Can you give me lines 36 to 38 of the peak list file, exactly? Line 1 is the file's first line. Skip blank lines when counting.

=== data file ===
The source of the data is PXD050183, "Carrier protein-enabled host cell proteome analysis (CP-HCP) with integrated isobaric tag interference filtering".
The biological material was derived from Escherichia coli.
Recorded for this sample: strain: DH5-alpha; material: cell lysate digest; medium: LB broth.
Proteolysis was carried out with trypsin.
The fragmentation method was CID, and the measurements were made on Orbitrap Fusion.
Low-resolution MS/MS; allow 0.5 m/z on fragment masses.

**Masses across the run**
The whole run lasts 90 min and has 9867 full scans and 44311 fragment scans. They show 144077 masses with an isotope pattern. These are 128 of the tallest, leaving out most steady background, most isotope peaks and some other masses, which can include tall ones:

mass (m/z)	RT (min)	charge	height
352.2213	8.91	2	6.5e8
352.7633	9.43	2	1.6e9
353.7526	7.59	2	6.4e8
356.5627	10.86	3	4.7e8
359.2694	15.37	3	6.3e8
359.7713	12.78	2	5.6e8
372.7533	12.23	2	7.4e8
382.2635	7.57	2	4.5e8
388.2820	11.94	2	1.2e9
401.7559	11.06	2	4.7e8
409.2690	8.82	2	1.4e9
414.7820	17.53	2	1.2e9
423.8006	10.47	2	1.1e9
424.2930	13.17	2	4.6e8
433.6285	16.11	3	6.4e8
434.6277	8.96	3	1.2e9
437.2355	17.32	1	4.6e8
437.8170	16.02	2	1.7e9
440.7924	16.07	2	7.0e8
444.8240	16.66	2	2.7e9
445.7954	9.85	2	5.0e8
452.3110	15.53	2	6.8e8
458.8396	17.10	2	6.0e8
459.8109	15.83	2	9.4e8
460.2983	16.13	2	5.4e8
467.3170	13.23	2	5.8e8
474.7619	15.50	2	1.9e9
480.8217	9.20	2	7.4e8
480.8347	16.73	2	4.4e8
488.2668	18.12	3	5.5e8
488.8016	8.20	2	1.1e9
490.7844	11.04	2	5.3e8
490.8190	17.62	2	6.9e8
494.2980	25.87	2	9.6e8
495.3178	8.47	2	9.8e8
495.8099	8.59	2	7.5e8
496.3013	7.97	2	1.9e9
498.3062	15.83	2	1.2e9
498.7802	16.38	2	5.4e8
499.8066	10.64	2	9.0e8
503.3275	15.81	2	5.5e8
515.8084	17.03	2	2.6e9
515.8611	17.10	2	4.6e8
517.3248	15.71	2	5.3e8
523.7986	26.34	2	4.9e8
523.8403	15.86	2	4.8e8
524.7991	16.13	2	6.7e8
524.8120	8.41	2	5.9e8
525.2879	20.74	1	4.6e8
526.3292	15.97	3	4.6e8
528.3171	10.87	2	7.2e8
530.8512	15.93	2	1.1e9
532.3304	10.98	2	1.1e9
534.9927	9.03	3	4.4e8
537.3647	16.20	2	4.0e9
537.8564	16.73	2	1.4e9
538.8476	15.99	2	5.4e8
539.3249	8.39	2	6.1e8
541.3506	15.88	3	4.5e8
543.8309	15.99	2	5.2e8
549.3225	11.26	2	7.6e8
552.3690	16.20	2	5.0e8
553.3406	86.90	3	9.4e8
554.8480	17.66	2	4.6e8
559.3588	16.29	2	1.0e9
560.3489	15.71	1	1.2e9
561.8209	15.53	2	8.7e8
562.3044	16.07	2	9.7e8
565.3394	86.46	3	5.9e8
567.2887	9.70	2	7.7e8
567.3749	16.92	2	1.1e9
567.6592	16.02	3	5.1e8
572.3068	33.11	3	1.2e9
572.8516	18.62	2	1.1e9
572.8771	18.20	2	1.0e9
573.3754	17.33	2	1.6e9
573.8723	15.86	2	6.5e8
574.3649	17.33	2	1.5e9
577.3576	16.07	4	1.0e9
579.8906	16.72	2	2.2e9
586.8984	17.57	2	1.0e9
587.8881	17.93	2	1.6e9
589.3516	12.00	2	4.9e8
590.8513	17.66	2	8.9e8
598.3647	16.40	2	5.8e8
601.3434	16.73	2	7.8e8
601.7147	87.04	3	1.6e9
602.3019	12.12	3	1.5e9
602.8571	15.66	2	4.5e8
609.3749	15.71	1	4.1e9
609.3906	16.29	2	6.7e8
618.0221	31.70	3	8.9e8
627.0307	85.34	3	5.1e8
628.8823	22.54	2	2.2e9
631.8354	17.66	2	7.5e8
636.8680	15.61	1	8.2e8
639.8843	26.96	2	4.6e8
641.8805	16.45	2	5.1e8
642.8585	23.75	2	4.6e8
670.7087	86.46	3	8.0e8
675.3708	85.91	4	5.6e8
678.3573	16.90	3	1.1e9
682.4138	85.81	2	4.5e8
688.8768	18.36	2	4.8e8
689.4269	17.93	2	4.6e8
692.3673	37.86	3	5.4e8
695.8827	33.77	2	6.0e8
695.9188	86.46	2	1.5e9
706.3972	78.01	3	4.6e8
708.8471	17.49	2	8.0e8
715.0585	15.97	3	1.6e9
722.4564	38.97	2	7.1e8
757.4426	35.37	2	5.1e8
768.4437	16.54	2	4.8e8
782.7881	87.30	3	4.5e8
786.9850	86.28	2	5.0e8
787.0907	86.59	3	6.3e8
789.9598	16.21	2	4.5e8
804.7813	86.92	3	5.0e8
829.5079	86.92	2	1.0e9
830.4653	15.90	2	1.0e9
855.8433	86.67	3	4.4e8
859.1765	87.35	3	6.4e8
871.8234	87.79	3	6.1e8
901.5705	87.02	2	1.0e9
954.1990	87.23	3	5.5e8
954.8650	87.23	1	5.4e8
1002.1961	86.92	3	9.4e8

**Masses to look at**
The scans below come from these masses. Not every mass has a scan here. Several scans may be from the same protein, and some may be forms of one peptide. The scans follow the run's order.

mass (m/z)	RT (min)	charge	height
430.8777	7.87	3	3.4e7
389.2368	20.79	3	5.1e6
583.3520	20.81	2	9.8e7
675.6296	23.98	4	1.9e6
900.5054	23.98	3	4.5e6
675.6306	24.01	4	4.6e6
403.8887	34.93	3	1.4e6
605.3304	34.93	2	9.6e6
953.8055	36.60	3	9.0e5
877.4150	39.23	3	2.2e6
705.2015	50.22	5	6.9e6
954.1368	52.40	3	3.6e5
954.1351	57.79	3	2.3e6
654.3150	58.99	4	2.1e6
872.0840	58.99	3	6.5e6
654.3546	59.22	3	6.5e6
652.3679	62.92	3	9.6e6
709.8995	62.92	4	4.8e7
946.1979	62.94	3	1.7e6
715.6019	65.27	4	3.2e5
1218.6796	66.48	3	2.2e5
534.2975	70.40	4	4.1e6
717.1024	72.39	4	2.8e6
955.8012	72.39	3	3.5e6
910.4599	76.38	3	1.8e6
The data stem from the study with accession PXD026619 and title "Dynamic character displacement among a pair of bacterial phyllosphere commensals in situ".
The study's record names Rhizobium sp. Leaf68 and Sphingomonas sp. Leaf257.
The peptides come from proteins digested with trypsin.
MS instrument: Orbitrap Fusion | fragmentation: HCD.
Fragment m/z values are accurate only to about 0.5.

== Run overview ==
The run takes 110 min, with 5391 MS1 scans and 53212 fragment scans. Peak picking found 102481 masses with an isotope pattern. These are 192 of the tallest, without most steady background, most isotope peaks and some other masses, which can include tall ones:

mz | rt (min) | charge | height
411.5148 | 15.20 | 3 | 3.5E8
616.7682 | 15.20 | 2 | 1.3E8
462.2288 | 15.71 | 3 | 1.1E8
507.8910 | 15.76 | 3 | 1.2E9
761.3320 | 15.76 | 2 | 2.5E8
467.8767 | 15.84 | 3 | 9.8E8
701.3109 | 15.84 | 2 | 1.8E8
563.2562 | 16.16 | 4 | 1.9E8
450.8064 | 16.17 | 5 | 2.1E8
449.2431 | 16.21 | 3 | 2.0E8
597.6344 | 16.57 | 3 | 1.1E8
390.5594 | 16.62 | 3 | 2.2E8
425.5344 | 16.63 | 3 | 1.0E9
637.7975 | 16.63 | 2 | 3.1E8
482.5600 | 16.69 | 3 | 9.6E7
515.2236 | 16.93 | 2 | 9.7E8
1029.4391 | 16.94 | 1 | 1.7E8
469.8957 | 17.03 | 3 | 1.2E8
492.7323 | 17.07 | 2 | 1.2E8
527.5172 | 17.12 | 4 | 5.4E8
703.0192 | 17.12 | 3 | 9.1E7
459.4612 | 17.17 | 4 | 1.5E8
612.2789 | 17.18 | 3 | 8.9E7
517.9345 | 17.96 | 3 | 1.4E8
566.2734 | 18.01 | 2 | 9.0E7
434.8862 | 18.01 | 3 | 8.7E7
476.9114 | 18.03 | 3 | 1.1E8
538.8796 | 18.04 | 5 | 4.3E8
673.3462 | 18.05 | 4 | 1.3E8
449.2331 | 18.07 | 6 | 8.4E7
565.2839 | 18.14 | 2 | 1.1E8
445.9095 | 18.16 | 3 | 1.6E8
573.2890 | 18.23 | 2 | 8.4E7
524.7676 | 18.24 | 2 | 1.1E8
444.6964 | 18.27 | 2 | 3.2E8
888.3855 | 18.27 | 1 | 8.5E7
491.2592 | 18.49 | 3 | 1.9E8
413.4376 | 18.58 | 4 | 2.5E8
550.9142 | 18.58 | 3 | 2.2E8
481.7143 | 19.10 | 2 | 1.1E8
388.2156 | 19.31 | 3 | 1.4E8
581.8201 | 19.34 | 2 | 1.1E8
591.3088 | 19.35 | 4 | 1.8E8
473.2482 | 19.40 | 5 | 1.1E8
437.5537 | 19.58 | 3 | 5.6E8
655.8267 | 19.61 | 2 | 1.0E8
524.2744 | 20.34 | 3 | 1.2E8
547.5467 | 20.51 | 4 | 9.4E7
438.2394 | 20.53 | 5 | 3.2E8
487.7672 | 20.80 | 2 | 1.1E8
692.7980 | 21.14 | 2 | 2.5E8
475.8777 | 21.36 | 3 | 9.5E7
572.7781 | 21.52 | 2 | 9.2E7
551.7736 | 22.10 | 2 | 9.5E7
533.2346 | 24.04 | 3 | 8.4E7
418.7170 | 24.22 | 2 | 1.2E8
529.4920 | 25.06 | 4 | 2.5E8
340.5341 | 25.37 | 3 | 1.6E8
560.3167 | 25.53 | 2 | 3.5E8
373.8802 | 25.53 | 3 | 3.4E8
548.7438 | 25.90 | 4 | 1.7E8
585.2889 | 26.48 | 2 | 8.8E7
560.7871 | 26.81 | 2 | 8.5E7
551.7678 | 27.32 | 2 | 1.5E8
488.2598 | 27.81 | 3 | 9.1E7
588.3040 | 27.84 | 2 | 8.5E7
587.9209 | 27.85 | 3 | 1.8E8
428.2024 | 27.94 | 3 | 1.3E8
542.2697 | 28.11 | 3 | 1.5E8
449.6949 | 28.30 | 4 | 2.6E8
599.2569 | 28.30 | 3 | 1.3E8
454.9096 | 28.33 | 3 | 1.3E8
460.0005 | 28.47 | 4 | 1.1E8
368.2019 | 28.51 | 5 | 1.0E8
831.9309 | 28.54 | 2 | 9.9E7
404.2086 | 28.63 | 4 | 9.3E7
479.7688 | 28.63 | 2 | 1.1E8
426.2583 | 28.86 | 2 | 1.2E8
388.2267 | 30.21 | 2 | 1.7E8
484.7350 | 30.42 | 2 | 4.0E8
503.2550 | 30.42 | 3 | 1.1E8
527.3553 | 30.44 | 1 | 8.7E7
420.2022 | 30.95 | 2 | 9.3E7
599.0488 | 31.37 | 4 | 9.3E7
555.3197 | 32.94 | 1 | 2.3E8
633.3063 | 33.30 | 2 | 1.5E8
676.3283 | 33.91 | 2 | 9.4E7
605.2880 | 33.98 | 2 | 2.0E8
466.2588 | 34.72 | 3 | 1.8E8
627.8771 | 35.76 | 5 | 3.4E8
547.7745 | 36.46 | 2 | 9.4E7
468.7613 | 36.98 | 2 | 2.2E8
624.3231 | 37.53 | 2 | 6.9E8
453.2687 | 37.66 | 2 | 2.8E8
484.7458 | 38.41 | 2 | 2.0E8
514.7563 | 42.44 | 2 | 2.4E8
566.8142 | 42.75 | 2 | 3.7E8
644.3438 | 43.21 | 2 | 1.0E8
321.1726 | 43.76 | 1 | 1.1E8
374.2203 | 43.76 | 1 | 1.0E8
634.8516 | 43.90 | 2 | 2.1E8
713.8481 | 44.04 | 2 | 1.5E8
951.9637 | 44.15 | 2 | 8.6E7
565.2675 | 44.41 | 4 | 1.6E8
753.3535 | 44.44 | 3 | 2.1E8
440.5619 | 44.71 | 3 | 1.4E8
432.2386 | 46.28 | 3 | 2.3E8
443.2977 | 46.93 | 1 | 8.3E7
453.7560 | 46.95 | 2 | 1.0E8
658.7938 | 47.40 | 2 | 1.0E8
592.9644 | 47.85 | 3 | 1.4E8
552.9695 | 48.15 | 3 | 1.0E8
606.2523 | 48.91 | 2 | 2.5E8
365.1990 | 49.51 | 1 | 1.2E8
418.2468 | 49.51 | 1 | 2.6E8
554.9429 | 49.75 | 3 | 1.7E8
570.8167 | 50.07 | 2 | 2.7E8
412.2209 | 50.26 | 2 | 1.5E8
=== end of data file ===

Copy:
474.7619	15.50	2	1.9e9
480.8217	9.20	2	7.4e8
480.8347	16.73	2	4.4e8